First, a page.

[ad_2]

Source link

قالب وردپرس

LIFESTYLES

Ottawa families give mixed reviews for online schooling

Editor

Published

on

By

So, how’s it going with online school? Families reached by CBC Ottawa seem to have mixed reviews. 

Masuma Khan is a mother of two. Her seven-year-old, Hana Wyndham in Grade 2, is attending French immersion virtual school. Masuma is grateful it’s an option, but can’t help notice a lot of down time.

“There’s a lot of, ‘are you on mute?’ In terms of the amount of learning that’s actually happening, it does seem to be not that high,” said Masuma.

Parents who kept their children at home this fall are in the minority, but they still form a significant chunk of families in Ottawa.

In the city’s largest school board, the Ottawa-Carleton District School Board (OCDSB), about 27 per cent of elementary students and 22 per cent of high school students chose online learning. The Ottawa Catholic School Board says roughly a quarter of its students are online.

Continue Reading

LIFESTYLES

Top environment official urges Canadians to back Ottawa’s ambitious plans to tackle plastic trash

Editor

Published

on

By

The second in command at the federal Environment Ministry challenged Canadians to continue to speak up about the problem of plastic pollution and push elected officials, scientists and businesses to do more.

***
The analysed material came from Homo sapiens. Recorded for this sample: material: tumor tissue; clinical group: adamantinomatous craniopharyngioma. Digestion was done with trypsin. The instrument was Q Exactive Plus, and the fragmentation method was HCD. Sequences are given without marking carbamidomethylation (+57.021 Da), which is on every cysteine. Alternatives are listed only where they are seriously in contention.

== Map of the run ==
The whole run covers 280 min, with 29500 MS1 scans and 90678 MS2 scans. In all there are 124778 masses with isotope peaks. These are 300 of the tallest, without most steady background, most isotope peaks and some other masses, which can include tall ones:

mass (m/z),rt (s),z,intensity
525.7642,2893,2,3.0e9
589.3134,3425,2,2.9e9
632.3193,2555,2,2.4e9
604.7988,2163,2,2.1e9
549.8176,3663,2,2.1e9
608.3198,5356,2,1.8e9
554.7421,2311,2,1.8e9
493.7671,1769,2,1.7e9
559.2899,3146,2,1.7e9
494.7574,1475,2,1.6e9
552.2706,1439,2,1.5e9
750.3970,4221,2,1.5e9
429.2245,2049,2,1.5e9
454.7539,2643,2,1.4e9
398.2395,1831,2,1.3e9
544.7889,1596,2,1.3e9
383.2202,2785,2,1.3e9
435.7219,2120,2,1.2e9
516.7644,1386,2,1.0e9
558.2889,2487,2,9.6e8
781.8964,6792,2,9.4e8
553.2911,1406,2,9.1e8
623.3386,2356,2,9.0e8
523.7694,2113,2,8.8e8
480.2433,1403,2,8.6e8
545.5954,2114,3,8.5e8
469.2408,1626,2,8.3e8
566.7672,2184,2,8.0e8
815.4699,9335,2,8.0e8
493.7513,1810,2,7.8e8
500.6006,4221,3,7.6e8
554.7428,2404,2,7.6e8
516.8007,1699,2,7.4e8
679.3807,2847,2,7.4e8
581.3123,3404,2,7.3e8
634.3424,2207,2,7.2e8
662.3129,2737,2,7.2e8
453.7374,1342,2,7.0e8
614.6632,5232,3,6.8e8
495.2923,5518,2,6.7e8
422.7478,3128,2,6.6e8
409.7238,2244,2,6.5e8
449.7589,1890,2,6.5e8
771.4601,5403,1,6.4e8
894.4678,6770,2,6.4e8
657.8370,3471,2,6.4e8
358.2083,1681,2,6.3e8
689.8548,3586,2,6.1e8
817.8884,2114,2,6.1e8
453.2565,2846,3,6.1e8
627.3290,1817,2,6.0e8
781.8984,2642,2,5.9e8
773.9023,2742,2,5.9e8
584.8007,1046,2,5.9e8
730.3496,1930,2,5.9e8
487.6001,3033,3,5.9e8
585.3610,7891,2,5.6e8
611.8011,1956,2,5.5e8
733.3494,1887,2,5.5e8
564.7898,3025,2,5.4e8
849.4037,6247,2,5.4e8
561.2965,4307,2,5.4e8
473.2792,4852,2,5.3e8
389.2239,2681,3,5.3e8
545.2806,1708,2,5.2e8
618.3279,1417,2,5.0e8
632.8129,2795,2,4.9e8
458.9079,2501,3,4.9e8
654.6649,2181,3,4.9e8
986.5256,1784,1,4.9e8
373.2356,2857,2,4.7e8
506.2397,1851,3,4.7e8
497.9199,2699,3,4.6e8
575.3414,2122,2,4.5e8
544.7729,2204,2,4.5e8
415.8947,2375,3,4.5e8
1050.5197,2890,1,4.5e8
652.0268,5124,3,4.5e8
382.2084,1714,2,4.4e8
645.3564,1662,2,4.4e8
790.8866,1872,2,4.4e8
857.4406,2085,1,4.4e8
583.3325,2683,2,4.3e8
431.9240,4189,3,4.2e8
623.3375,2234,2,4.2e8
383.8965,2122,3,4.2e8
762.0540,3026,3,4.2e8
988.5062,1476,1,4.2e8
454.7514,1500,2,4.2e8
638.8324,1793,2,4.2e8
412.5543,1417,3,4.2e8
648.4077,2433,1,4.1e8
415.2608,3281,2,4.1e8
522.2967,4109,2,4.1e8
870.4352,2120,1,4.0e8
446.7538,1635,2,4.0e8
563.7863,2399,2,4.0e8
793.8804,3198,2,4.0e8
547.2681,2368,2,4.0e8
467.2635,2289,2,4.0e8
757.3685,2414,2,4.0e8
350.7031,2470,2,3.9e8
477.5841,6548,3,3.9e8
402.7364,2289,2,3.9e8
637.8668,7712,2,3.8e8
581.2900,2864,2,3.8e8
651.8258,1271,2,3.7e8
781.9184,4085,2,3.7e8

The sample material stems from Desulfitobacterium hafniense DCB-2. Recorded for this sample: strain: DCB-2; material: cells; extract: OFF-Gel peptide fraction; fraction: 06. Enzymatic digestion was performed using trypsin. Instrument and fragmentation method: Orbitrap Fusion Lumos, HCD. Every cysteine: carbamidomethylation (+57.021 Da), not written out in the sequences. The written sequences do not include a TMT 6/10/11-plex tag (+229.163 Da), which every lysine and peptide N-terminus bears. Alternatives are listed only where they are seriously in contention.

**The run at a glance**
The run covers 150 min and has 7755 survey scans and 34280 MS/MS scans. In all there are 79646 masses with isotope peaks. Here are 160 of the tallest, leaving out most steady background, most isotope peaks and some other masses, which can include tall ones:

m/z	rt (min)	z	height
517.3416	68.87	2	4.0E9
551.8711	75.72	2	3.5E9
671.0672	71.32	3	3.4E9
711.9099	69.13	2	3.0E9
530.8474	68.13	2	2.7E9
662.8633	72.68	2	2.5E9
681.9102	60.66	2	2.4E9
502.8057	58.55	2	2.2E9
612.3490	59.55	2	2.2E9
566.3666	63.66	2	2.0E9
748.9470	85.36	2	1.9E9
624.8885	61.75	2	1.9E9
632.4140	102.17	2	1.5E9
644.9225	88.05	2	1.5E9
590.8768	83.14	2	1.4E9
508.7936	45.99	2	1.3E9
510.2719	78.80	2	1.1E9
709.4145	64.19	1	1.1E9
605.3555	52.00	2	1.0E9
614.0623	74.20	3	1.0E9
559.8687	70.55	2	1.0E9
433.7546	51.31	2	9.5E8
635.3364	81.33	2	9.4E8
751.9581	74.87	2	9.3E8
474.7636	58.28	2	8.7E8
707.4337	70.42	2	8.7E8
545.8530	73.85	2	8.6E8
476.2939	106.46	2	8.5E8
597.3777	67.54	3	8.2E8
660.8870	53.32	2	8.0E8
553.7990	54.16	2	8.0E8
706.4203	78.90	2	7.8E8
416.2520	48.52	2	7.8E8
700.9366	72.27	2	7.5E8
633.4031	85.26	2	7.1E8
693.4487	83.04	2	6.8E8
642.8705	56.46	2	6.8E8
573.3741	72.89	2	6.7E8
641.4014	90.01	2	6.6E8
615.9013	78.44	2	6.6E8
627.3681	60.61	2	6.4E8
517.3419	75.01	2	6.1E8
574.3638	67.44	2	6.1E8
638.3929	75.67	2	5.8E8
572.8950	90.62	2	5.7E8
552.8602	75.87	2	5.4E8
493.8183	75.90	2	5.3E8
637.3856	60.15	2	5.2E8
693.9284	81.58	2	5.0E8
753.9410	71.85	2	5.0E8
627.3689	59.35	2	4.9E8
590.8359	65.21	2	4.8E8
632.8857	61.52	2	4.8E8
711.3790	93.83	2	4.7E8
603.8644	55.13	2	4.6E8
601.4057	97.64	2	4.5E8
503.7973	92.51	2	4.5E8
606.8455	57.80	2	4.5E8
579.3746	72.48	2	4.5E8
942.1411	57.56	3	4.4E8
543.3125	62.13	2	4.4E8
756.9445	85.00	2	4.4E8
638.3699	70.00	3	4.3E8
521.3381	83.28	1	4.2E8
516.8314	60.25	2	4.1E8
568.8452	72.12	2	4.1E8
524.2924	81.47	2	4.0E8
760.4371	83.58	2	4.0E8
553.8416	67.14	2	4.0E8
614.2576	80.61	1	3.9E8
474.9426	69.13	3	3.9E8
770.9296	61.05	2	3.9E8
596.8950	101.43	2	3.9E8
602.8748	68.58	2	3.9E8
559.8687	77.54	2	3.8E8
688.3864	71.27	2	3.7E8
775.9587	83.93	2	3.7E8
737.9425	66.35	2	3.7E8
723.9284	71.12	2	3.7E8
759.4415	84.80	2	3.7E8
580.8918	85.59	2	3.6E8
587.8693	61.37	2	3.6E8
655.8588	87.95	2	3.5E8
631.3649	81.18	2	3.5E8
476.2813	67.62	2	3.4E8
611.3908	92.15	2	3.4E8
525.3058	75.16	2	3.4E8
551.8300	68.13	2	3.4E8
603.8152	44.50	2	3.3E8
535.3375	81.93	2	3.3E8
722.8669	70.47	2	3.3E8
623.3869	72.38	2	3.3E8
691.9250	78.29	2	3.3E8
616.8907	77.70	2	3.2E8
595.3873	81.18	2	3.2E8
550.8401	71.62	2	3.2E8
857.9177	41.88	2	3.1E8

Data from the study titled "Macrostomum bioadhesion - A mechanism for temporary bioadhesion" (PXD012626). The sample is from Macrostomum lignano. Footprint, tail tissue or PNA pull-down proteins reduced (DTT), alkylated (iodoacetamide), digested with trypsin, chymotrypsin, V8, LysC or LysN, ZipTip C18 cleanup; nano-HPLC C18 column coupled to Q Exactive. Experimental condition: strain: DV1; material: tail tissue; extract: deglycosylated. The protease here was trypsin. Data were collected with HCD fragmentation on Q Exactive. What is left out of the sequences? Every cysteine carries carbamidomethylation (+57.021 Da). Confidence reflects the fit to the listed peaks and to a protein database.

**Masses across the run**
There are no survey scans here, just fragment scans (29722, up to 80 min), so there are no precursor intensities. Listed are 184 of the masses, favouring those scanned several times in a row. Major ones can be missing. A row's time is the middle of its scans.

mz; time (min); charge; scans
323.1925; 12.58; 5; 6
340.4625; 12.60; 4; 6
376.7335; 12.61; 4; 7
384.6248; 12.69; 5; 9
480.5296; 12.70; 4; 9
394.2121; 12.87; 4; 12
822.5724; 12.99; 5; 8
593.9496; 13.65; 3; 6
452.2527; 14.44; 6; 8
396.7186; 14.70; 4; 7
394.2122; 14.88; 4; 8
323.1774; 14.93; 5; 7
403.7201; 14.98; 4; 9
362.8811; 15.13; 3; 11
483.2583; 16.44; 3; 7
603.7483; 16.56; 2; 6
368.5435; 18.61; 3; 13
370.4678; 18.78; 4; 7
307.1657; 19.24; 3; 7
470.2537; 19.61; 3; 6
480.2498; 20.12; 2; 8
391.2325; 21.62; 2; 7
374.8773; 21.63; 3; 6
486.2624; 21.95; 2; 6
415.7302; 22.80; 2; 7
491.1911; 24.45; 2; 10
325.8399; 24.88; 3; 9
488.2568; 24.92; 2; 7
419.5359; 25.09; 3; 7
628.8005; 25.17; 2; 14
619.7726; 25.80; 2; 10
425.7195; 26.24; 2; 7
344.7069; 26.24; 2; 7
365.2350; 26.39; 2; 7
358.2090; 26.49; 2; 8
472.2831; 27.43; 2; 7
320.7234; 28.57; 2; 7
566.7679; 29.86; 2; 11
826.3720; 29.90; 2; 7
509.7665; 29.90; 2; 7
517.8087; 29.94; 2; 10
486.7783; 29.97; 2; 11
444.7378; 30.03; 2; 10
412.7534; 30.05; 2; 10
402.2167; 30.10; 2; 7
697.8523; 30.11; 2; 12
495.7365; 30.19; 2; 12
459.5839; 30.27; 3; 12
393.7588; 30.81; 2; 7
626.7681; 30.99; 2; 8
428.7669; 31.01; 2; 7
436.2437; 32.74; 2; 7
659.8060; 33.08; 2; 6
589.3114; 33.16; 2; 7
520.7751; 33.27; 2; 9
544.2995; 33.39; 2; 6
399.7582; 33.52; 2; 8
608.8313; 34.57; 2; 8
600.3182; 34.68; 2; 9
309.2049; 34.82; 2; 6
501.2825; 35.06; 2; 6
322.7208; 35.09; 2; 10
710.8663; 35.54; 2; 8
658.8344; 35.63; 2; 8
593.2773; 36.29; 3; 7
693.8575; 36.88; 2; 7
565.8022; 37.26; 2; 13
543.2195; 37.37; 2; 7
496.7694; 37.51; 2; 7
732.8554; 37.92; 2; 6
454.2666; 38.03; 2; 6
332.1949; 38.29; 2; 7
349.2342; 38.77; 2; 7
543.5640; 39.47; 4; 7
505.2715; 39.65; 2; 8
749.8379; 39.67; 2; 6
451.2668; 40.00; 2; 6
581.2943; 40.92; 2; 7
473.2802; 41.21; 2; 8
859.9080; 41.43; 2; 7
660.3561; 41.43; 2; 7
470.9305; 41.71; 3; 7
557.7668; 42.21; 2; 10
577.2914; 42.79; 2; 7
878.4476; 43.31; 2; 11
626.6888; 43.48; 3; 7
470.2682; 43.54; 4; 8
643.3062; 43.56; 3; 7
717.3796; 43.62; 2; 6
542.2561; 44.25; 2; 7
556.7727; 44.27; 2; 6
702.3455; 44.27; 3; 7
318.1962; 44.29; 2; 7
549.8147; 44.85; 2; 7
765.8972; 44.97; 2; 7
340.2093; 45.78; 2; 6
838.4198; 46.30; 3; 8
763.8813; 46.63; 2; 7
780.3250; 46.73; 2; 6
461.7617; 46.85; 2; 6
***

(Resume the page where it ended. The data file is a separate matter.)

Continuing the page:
Quebec MP Peter Schiefke, parliamentary secretary to the minister of Environment and Climate Change Canada, made the comments online at Vancouver’s annual zero waste conference on Friday.

He said most Canadians want solutions to curb the tens of thousands of tonnes of plastic garbage that ends up as litter each year on the country’s beaches, parks, lakes and in the stomachs of animals. 

“Making sure that message is heard with industry stakeholders, elected officials and make sure that they are constantly putting pressure on it … so we notice that this is something that Canadians want, the backing of Canadians to go and undertake these huge challenges,” he said.

Schiefke filled in for  Environment Minister Jonathan Wilkinson at the last minute after Wilkinson was called away to meet with Prime Minister Justin Trudeau.